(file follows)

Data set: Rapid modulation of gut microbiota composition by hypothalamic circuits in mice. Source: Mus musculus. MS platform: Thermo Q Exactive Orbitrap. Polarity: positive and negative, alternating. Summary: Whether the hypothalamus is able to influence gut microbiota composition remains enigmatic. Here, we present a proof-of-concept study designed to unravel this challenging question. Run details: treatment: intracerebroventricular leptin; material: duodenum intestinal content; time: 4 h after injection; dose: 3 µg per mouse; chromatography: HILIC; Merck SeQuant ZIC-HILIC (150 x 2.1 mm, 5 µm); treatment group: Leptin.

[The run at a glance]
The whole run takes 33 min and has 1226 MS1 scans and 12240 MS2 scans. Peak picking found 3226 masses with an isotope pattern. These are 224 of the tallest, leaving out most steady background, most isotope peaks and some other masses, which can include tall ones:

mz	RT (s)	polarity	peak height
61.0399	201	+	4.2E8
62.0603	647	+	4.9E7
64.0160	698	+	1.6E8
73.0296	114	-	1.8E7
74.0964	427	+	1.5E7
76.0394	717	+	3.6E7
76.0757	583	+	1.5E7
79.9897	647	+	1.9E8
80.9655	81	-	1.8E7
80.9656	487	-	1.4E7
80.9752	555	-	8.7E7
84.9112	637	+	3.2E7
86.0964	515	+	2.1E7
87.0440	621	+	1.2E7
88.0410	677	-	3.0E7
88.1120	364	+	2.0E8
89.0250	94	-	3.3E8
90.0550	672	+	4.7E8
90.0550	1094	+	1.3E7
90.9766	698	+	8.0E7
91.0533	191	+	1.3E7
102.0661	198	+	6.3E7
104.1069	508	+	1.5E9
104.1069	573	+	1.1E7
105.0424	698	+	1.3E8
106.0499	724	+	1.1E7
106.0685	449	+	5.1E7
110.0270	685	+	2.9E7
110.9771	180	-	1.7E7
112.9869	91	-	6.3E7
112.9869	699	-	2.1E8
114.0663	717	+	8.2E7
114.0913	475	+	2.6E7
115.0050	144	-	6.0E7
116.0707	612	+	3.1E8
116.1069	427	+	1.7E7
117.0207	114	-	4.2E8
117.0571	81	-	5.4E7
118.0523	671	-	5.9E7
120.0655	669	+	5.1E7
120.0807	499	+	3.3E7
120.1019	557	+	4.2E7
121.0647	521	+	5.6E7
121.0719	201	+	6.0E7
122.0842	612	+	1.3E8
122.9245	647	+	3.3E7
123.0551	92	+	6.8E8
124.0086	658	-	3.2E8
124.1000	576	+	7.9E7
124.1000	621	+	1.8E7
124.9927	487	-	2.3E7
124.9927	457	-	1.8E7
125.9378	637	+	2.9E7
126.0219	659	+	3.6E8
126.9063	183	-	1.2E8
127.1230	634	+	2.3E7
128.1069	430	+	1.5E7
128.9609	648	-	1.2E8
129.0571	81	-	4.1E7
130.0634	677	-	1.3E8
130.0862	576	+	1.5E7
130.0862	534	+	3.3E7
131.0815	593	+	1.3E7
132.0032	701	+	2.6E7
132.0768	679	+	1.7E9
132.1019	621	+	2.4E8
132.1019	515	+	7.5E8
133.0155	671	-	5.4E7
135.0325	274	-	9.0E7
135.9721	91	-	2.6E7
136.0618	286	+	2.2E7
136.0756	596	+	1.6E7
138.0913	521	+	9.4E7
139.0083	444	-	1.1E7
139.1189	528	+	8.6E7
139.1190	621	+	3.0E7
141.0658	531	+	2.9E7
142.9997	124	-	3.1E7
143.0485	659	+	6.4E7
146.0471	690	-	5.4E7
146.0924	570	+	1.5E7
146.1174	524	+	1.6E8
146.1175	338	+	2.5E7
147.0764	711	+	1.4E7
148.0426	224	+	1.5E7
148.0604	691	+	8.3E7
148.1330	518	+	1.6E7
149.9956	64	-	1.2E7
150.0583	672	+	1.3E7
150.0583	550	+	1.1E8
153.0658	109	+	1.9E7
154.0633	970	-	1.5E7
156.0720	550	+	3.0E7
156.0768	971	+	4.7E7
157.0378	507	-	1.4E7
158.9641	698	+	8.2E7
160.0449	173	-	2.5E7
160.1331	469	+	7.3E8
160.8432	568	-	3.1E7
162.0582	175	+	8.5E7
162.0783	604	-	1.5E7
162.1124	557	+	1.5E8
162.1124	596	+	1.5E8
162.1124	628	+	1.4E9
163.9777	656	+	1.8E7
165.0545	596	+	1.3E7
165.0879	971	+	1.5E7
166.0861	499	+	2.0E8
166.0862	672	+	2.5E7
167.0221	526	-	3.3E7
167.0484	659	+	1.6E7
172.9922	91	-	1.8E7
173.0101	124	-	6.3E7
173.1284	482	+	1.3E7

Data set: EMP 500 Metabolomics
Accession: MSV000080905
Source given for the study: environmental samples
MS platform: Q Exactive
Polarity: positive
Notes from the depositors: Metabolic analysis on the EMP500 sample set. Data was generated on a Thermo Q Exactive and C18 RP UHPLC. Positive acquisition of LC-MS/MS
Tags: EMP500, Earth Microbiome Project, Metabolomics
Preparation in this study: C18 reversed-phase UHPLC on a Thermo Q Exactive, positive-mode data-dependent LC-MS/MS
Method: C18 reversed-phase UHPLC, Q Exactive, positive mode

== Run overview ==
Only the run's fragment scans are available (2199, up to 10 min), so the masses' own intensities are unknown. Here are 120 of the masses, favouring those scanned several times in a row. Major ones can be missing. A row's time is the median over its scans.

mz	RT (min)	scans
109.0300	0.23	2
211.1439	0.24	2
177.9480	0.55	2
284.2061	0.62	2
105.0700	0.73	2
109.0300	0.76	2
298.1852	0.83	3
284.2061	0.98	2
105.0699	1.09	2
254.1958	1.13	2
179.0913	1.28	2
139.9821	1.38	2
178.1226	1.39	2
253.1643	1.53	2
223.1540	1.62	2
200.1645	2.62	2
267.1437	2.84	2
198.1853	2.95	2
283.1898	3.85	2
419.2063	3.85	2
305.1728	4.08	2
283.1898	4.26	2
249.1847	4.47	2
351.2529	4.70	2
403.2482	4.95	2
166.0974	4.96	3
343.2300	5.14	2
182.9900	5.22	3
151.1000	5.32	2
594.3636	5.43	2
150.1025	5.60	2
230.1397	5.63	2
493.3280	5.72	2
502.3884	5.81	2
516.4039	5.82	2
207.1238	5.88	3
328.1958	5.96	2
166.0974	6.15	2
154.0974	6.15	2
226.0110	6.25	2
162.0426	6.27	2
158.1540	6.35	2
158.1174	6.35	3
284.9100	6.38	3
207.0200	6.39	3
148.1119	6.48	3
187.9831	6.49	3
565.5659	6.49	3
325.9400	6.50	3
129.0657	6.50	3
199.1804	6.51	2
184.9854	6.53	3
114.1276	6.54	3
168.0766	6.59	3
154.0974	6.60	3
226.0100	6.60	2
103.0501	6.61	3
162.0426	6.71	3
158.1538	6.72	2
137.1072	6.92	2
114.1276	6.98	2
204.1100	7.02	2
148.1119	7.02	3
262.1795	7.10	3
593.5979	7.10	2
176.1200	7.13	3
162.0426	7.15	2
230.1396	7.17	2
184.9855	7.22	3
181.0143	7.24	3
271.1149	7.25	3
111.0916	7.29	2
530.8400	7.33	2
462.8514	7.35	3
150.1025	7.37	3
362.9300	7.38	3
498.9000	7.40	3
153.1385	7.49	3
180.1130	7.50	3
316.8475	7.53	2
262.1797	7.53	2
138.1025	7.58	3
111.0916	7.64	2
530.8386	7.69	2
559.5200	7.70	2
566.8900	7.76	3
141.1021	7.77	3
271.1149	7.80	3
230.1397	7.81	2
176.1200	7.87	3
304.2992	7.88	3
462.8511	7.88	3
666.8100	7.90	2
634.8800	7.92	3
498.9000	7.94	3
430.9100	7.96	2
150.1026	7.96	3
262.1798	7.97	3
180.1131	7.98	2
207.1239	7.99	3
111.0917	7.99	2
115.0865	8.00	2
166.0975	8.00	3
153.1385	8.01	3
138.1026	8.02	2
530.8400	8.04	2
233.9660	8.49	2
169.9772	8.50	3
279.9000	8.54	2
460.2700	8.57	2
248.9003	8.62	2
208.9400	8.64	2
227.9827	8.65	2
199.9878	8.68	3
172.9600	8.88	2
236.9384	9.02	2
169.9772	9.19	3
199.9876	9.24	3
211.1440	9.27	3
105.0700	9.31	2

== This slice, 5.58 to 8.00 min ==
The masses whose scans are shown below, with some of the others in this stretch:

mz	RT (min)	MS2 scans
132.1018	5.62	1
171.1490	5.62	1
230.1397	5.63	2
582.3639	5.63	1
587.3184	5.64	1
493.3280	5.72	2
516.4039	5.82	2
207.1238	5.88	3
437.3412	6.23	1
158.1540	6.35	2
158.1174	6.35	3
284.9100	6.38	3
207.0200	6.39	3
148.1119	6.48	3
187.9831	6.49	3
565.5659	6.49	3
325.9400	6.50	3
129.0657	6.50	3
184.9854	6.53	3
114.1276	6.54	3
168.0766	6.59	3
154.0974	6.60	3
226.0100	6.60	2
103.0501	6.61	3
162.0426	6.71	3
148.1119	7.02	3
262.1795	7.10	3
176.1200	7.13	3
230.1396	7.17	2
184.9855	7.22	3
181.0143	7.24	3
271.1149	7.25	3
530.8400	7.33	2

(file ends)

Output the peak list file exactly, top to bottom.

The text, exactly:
Data set: Rapid modulation of gut microbiota composition by hypothalamic circuits in mice. Source: Mus musculus. MS platform: Thermo Q Exactive Orbitrap. Polarity: positive and negative, alternating. Summary: Whether the hypothalamus is able to influence gut microbiota composition remains enigmatic. Here, we present a proof-of-concept study designed to unravel this challenging question. Run details: treatment: intracerebroventricular leptin; material: duodenum intestinal content; time: 4 h after injection; dose: 3 µg per mouse; chromatography: HILIC; Merck SeQuant ZIC-HILIC (150 x 2.1 mm, 5 µm); treatment group: Leptin.

[The run at a glance]
The whole run takes 33 min and has 1226 MS1 scans and 12240 MS2 scans. Peak picking found 3226 masses with an isotope pattern. These are 224 of the tallest, leaving out most steady background, most isotope peaks and some other masses, which can include tall ones:

mz	RT (s)	polarity	peak height
61.0399	201	+	4.2E8
62.0603	647	+	4.9E7
64.0160	698	+	1.6E8
73.0296	114	-	1.8E7
74.0964	427	+	1.5E7
76.0394	717	+	3.6E7
76.0757	583	+	1.5E7
79.9897	647	+	1.9E8
80.9655	81	-	1.8E7
80.9656	487	-	1.4E7
80.9752	555	-	8.7E7
84.9112	637	+	3.2E7
86.0964	515	+	2.1E7
87.0440	621	+	1.2E7
88.0410	677	-	3.0E7
88.1120	364	+	2.0E8
89.0250	94	-	3.3E8
90.0550	672	+	4.7E8
90.0550	1094	+	1.3E7
90.9766	698	+	8.0E7
91.0533	191	+	1.3E7
102.0661	198	+	6.3E7
104.1069	508	+	1.5E9
104.1069	573	+	1.1E7
105.0424	698	+	1.3E8
106.0499	724	+	1.1E7
106.0685	449	+	5.1E7
110.0270	685	+	2.9E7
110.9771	180	-	1.7E7
112.9869	91	-	6.3E7
112.9869	699	-	2.1E8
114.0663	717	+	8.2E7
114.0913	475	+	2.6E7
115.0050	144	-	6.0E7
116.0707	612	+	3.1E8
116.1069	427	+	1.7E7
117.0207	114	-	4.2E8
117.0571	81	-	5.4E7
118.0523	671	-	5.9E7
120.0655	669	+	5.1E7
120.0807	499	+	3.3E7
120.1019	557	+	4.2E7
121.0647	521	+	5.6E7
121.0719	201	+	6.0E7
122.0842	612	+	1.3E8
122.9245	647	+	3.3E7
123.0551	92	+	6.8E8
124.0086	658	-	3.2E8
124.1000	576	+	7.9E7
124.1000	621	+	1.8E7
124.9927	487	-	2.3E7
124.9927	457	-	1.8E7
125.9378	637	+	2.9E7
126.0219	659	+	3.6E8
126.9063	183	-	1.2E8
127.1230	634	+	2.3E7
128.1069	430	+	1.5E7
128.9609	648	-	1.2E8
129.0571	81	-	4.1E7
130.0634	677	-	1.3E8
130.0862	576	+	1.5E7
130.0862	534	+	3.3E7
131.0815	593	+	1.3E7
132.0032	701	+	2.6E7
132.0768	679	+	1.7E9
132.1019	621	+	2.4E8
132.1019	515	+	7.5E8
133.0155	671	-	5.4E7
135.0325	274	-	9.0E7
135.9721	91	-	2.6E7
136.0618	286	+	2.2E7
136.0756	596	+	1.6E7
138.0913	521	+	9.4E7
139.0083	444	-	1.1E7
139.1189	528	+	8.6E7
139.1190	621	+	3.0E7
141.0658	531	+	2.9E7
142.9997	124	-	3.1E7
143.0485	659	+	6.4E7
146.0471	690	-	5.4E7
146.0924	570	+	1.5E7
146.1174	524	+	1.6E8
146.1175	338	+	2.5E7
147.0764	711	+	1.4E7
148.0426	224	+	1.5E7
148.0604	691	+	8.3E7
148.1330	518	+	1.6E7
149.9956	64	-	1.2E7
150.0583	672	+	1.3E7
150.0583	550	+	1.1E8
153.0658	109	+	1.9E7
154.0633	970	-	1.5E7
156.0720	550	+	3.0E7
156.0768	971	+	4.7E7
157.0378	507	-	1.4E7
158.9641	698	+	8.2E7
160.0449	173	-	2.5E7
160.1331	469	+	7.3E8
160.8432	568	-	3.1E7
162.0582	175	+	8.5E7
162.0783	604	-	1.5E7
162.1124	557	+	1.5E8
162.1124	596	+	1.5E8
162.1124	628	+	1.4E9
163.9777	656	+	1.8E7
165.0545	596	+	1.3E7
165.0879	971	+	1.5E7
166.0861	499	+	2.0E8
166.0862	672	+	2.5E7
167.0221	526	-	3.3E7
167.0484	659	+	1.6E7
172.9922	91	-	1.8E7
173.0101	124	-	6.3E7
173.1284	482	+	1.3E7

Data set: EMP 500 Metabolomics
Accession: MSV000080905
Source given for the study: environmental samples
MS platform: Q Exactive
Polarity: positive
Notes from the depositors: Metabolic analysis on the EMP500 sample set. Data was generated on a Thermo Q Exactive and C18 RP UHPLC. Positive acquisition of LC-MS/MS
Tags: EMP500, Earth Microbiome Project, Metabolomics
Preparation in this study: C18 reversed-phase UHPLC on a Thermo Q Exactive, positive-mode data-dependent LC-MS/MS
Method: C18 reversed-phase UHPLC, Q Exactive, positive mode

== Run overview ==
Only the run's fragment scans are available (2199, up to 10 min), so the masses' own intensities are unknown. Here are 120 of the masses, favouring those scanned several times in a row. Major ones can be missing. A row's time is the median over its scans.

mz	RT (min)	scans
109.0300	0.23	2
211.1439	0.24	2
177.9480	0.55	2
284.2061	0.62	2
105.0700	0.73	2
109.0300	0.76	2
298.1852	0.83	3
284.2061	0.98	2
105.0699	1.09	2
254.1958	1.13	2
179.0913	1.28	2
139.9821	1.38	2
178.1226	1.39	2
253.1643	1.53	2
223.1540	1.62	2
200.1645	2.62	2
267.1437	2.84	2
198.1853	2.95	2
283.1898	3.85	2
419.2063	3.85	2
305.1728	4.08	2
283.1898	4.26	2
249.1847	4.47	2
351.2529	4.70	2
403.2482	4.95	2
166.0974	4.96	3
343.2300	5.14	2
182.9900	5.22	3
151.1000	5.32	2
594.3636	5.43	2
150.1025	5.60	2
230.1397	5.63	2
493.3280	5.72	2
502.3884	5.81	2
516.4039	5.82	2
207.1238	5.88	3
328.1958	5.96	2
166.0974	6.15	2
154.0974	6.15	2
226.0110	6.25	2
162.0426	6.27	2
158.1540	6.35	2
158.1174	6.35	3
284.9100	6.38	3
207.0200	6.39	3
148.1119	6.48	3
187.9831	6.49	3
565.5659	6.49	3
325.9400	6.50	3
129.0657	6.50	3
199.1804	6.51	2
184.9854	6.53	3
114.1276	6.54	3
168.0766	6.59	3
154.0974	6.60	3
226.0100	6.60	2
103.0501	6.61	3
162.0426	6.71	3
158.1538	6.72	2
137.1072	6.92	2
114.1276	6.98	2
204.1100	7.02	2
148.1119	7.02	3
262.1795	7.10	3
593.5979	7.10	2
176.1200	7.13	3
162.0426	7.15	2
230.1396	7.17	2
184.9855	7.22	3
181.0143	7.24	3
271.1149	7.25	3
111.0916	7.29	2
530.8400	7.33	2
462.8514	7.35	3
150.1025	7.37	3
362.9300	7.38	3
498.9000	7.40	3
153.1385	7.49	3
180.1130	7.50	3
316.8475	7.53	2
262.1797	7.53	2
138.1025	7.58	3
111.0916	7.64	2
530.8386	7.69	2
559.5200	7.70	2
566.8900	7.76	3
141.1021	7.77	3
271.1149	7.80	3
230.1397	7.81	2
176.1200	7.87	3
304.2992	7.88	3
462.8511	7.88	3
666.8100	7.90	2
634.8800	7.92	3
498.9000	7.94	3
430.9100	7.96	2
150.1026	7.96	3
262.1798	7.97	3
180.1131	7.98	2
207.1239	7.99	3
111.0917	7.99	2
115.0865	8.00	2
166.0975	8.00	3
153.1385	8.01	3
138.1026	8.02	2
530.8400	8.04	2
233.9660	8.49	2
169.9772	8.50	3
279.9000	8.54	2
460.2700	8.57	2
248.9003	8.62	2
208.9400	8.64	2
227.9827	8.65	2
199.9878	8.68	3
172.9600	8.88	2
236.9384	9.02	2
169.9772	9.19	3
199.9876	9.24	3
211.1440	9.27	3
105.0700	9.31	2

== This slice, 5.58 to 8.00 min ==
The masses whose scans are shown below, with some of the others in this stretch:

mz	RT (min)	MS2 scans
132.1018	5.62	1
171.1490	5.62	1
230.1397	5.63	2
582.3639	5.63	1
587.3184	5.64	1
493.3280	5.72	2
516.4039	5.82	2
207.1238	5.88	3
437.3412	6.23	1
158.1540	6.35	2
158.1174	6.35	3
284.9100	6.38	3
207.0200	6.39	3
148.1119	6.48	3
187.9831	6.49	3
565.5659	6.49	3
325.9400	6.50	3
129.0657	6.50	3
184.9854	6.53	3
114.1276	6.54	3
168.0766	6.59	3
154.0974	6.60	3
226.0100	6.60	2
103.0501	6.61	3
162.0426	6.71	3
148.1119	7.02	3
262.1795	7.10	3
176.1200	7.13	3
230.1396	7.17	2
184.9855	7.22	3
181.0143	7.24	3
271.1149	7.25	3
530.8400	7.33	2